Chapter 3: Be Mindful of Creating Great Moments for our Presentation

When you reflect on Chapter Three, distill an important passage for one of our stories: article, movie presentation, and walking tour. Here’s a great image for us because Venture Smith’s life and narrative informs a great deal of missing informatoin about Old Ti and his family members. Write 5-7 sentences of Standard English; be sure to include links of images and other media that will help us tell our story.

Advertisements

About bsullivan35

I am an English teacher working with great students at an independent school in Ct.
This entry was posted in American Studies, Slavery and tagged . Bookmark the permalink.

7 Responses to Chapter 3: Be Mindful of Creating Great Moments for our Presentation

  1. Frank Bolella says:

    Like Old Ti and Venture Smith, most slaves, including other African servants, were traded from Africa to North America through a vast trade system dubbed “The Triangle Trade”. The authors depict this when they state, “The trade system that swept those Africans into permanent bondage also carried thousands of other Africans into forced labor in the American Colonies” (61). However, Venture Smith’s and Old Ti’s working requirements and circumstances seemed to be less harsh than their southern slave counterparts. When referencing the North, the authors state, “It soon became accepted as fact that Northern slavery was benign, loosely defined, more like a mutually agreed-upon indenture” (62). Though most Northerners believed this to be true, the truth could not be more contrasting. Venture Smith was often physically assaulted in various methods, even when he was obeying his master’s demands. Nonetheless, his master ensured that Venture’s cost would pay off by working him indefinitely. The authors suggest this when they state, “He spent his days carding wool and performing other household tasks. Then, because he was big and strong, he was set to work pounding corn for animal feed. He regularly labored far into the night, and was punished if his work was not done well. But the hardest part was the abuse by his master’s son” (66). This evidence of Venture’s responsibilities suggest that this was a common practice for Northern slaves; implying that Old Ti had similar duties in and around Gay Manse.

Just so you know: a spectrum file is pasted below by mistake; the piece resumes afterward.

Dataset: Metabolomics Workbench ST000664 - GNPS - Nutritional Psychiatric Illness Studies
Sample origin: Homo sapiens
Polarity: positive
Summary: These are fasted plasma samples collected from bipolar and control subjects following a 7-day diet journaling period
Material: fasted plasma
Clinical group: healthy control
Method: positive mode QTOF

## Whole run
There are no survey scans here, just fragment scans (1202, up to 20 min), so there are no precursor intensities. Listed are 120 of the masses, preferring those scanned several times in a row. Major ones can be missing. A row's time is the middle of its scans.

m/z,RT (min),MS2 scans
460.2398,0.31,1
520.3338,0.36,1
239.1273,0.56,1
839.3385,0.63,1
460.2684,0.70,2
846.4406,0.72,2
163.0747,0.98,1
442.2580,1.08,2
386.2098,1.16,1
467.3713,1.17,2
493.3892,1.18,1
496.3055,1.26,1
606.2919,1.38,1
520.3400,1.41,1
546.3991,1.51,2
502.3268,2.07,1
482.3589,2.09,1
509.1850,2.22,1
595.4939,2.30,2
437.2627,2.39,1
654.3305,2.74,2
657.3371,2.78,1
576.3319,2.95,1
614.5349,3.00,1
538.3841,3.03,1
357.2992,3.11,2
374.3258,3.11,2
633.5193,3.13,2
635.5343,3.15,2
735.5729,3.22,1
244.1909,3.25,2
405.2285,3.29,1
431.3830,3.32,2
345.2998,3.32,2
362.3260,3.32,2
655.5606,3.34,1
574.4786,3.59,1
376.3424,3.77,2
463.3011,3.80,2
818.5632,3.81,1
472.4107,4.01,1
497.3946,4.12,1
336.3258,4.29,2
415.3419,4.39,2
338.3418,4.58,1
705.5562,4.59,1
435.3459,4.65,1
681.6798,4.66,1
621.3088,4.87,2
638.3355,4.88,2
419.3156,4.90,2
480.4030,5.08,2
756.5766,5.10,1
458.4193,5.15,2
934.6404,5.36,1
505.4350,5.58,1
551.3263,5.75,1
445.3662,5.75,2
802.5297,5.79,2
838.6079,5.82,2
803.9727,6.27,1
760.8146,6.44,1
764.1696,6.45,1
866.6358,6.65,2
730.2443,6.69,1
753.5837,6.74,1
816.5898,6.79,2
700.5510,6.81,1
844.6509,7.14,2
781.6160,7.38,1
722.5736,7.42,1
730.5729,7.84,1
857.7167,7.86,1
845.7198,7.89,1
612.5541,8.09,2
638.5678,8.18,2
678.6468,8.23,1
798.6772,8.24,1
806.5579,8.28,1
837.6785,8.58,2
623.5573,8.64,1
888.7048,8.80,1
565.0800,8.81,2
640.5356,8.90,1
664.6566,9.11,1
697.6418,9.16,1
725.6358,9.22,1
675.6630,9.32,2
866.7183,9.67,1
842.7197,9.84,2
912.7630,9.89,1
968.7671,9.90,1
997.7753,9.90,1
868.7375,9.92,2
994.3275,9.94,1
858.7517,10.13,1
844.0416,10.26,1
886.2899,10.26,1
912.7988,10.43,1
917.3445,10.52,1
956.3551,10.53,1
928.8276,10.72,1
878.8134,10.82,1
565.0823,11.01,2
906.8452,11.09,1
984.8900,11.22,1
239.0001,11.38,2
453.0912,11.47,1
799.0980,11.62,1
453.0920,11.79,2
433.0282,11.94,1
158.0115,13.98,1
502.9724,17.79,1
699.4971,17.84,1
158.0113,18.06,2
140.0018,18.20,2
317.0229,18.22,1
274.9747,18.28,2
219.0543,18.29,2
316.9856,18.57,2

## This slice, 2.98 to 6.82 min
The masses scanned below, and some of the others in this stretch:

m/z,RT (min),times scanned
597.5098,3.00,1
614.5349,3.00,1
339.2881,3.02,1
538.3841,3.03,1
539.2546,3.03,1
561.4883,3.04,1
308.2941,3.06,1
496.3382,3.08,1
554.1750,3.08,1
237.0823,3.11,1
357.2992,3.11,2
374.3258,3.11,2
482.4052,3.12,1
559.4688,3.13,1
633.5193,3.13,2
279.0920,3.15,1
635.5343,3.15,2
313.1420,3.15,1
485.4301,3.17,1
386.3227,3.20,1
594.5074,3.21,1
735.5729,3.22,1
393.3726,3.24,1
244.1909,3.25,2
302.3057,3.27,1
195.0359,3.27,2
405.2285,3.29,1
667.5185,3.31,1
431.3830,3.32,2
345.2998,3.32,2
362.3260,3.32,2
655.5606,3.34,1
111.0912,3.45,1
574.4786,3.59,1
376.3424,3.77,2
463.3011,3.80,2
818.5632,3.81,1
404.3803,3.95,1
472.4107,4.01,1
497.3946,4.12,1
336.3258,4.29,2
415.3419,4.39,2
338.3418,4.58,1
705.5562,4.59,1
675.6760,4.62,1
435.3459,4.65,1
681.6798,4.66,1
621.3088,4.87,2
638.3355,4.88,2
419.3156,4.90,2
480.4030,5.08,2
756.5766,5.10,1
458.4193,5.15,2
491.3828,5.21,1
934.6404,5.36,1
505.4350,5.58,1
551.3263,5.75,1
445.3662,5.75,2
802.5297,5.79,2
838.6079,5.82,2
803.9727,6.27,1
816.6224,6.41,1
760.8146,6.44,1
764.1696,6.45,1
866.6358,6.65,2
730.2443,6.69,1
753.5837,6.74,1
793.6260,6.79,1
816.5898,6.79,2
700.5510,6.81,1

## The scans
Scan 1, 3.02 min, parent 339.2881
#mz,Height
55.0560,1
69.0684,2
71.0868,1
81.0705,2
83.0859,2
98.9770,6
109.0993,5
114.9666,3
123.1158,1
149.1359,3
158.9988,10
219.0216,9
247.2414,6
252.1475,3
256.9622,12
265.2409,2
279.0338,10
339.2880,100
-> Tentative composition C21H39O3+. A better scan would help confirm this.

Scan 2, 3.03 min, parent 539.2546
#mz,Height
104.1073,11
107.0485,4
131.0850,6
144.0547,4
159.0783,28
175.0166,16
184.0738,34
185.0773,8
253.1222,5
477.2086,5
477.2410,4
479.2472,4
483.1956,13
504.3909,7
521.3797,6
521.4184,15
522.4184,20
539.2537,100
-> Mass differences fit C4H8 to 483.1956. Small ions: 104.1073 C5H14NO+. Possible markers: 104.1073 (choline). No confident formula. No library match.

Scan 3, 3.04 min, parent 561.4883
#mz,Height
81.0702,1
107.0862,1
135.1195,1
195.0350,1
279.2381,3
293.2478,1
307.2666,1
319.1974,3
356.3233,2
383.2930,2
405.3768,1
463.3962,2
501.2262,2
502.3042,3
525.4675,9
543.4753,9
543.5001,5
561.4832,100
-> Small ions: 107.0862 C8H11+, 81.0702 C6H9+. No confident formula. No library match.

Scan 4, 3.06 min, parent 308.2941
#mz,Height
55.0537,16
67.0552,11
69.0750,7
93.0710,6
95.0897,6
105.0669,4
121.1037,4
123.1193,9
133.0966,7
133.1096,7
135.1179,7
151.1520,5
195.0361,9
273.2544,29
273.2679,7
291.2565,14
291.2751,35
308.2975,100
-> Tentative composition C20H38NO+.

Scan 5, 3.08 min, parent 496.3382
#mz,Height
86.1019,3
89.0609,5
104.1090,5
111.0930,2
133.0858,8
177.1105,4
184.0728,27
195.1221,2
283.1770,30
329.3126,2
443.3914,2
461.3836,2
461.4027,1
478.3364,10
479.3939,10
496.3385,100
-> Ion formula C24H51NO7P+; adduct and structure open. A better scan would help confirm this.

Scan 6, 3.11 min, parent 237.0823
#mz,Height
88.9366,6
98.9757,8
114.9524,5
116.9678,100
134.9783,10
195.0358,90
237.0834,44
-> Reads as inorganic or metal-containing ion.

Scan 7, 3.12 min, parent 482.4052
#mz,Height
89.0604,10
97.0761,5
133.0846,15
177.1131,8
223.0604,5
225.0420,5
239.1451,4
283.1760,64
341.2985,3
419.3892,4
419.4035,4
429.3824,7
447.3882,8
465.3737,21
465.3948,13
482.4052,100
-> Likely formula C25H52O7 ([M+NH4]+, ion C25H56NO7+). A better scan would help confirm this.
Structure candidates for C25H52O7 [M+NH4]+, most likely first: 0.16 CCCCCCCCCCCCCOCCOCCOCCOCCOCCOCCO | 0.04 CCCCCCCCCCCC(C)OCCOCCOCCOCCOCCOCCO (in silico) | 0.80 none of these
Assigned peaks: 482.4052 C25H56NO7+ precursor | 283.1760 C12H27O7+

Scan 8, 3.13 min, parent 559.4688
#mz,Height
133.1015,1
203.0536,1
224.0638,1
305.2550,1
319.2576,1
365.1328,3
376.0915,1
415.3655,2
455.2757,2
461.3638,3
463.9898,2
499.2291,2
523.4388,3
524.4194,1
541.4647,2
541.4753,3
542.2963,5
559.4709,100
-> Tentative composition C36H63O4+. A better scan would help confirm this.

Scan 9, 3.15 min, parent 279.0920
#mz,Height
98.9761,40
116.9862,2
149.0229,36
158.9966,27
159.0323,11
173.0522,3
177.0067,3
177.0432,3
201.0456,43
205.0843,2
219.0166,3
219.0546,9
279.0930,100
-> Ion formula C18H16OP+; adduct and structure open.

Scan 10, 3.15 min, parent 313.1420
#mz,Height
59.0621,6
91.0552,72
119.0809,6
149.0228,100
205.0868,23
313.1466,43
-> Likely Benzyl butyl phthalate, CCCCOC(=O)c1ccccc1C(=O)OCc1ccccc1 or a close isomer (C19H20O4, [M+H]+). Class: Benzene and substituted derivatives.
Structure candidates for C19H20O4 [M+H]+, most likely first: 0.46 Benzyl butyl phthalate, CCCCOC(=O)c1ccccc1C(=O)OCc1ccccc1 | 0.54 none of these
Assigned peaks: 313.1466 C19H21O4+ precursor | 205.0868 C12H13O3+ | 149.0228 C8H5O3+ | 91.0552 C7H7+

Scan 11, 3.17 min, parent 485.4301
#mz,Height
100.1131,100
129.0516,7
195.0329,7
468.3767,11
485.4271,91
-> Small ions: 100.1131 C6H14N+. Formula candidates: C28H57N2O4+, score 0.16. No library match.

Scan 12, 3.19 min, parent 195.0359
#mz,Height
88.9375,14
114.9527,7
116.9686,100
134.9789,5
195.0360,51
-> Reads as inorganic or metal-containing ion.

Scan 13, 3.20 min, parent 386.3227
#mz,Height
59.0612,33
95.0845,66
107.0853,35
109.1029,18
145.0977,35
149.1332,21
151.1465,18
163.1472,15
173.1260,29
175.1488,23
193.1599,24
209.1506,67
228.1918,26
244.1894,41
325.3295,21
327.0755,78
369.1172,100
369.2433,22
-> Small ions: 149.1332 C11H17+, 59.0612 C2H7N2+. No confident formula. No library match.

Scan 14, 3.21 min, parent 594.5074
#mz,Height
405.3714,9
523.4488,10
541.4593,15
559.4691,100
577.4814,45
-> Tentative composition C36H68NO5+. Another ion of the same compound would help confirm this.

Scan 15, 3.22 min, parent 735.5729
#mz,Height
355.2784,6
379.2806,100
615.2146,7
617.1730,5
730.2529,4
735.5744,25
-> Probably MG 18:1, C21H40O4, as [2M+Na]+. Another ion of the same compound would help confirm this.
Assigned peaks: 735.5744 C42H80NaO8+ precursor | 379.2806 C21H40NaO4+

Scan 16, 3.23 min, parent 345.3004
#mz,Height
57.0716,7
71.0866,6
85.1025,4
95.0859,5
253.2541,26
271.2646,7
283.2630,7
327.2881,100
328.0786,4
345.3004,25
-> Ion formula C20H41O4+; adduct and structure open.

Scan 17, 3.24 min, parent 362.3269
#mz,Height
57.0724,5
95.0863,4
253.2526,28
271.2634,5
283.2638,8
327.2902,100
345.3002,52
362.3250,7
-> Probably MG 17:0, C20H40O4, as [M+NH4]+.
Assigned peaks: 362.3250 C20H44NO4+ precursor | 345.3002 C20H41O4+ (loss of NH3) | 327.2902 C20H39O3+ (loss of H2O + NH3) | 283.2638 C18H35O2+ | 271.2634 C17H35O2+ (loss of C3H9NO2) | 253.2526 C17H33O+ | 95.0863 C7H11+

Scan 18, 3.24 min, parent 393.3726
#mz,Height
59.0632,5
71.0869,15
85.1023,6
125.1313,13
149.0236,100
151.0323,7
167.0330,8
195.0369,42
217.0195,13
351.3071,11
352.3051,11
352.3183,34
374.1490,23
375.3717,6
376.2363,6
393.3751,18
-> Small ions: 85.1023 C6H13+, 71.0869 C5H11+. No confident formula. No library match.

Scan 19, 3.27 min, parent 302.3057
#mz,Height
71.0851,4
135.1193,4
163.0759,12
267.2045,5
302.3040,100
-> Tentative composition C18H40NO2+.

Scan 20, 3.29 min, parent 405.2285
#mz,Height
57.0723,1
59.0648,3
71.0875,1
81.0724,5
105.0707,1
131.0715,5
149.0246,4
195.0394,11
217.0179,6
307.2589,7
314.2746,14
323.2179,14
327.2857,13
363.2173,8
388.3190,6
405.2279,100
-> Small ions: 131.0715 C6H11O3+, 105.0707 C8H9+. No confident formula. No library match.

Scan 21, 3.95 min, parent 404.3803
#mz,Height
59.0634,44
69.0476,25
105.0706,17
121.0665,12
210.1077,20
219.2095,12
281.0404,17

2. Remington Lyman says:

    Venture Smith was an honest man who worked hard to earn his freedom. He did this by quickly performing all of his tasks for his owner, and then hiring himself out to others to pick-up extra jobs during his spare time. He also harvested and sold game to merchants to earn extra capital. Once he bought his own freedom, he then worked until he had enough money to free his two sons, figuring that they could both join him in raising more money to free his wife and daughter. One son perished at sea from scurvy, but the other son was able to work along side him to build a homestead on Long Island. While free, they performed all sorts of tasks to earn money—farming, chopping wood, and fishing for eels and lobsters. Venture They did all sorts of things to earn money such as, farming, chopping wood, and fishing for eels and lobsters. Venture managed to outlive all three of his owners and died a free man who managed to liberate his entire family.

  3. Brien Hard says:

    Growing up children are often taught about the “triangle trade” having to do with the trade of slaves for raw goods and merchandise. The problem however is that the teaching about slavery still focusses on the south and the simplistic “triangle trade”. Because of what we have learned so far, our class is given the opportunity to re-write history and teach those how have been sheltered from the topic how slavery played a huge part in northern history, and how the triangle trade often had many different versions for various reasons. Often classes about slavery focus on large plantations in the south, and how they were run. The special thing about this reading and our research is that we learn the personal side of slavery through the eyes of the slaves themselves. Venture Smith for example is portrayed as an honest man, and one who was able to out live his owners and gain his freedom, and with that succeeded in freeing his entire family who also lived under slavery. Although the story’s of Old Ti and Venture smith appear to be less abusive and rigorous than those of the slaves in the south, both of these slaves worked hard to earn extra money and more importantly their freedom. This does not however mean that slaves in the north were treated better and given more of a chance to earn their freedom, as most northerners still believe. These readings also give great insight on lives of freed slaves. Once freed, both Old Ti and Venture Smith became invaluable citizens to the community, continuing to work in order to support themselves those around them. This shows how slaves were an incredible asset to the community’s that they served whether a slave or freed.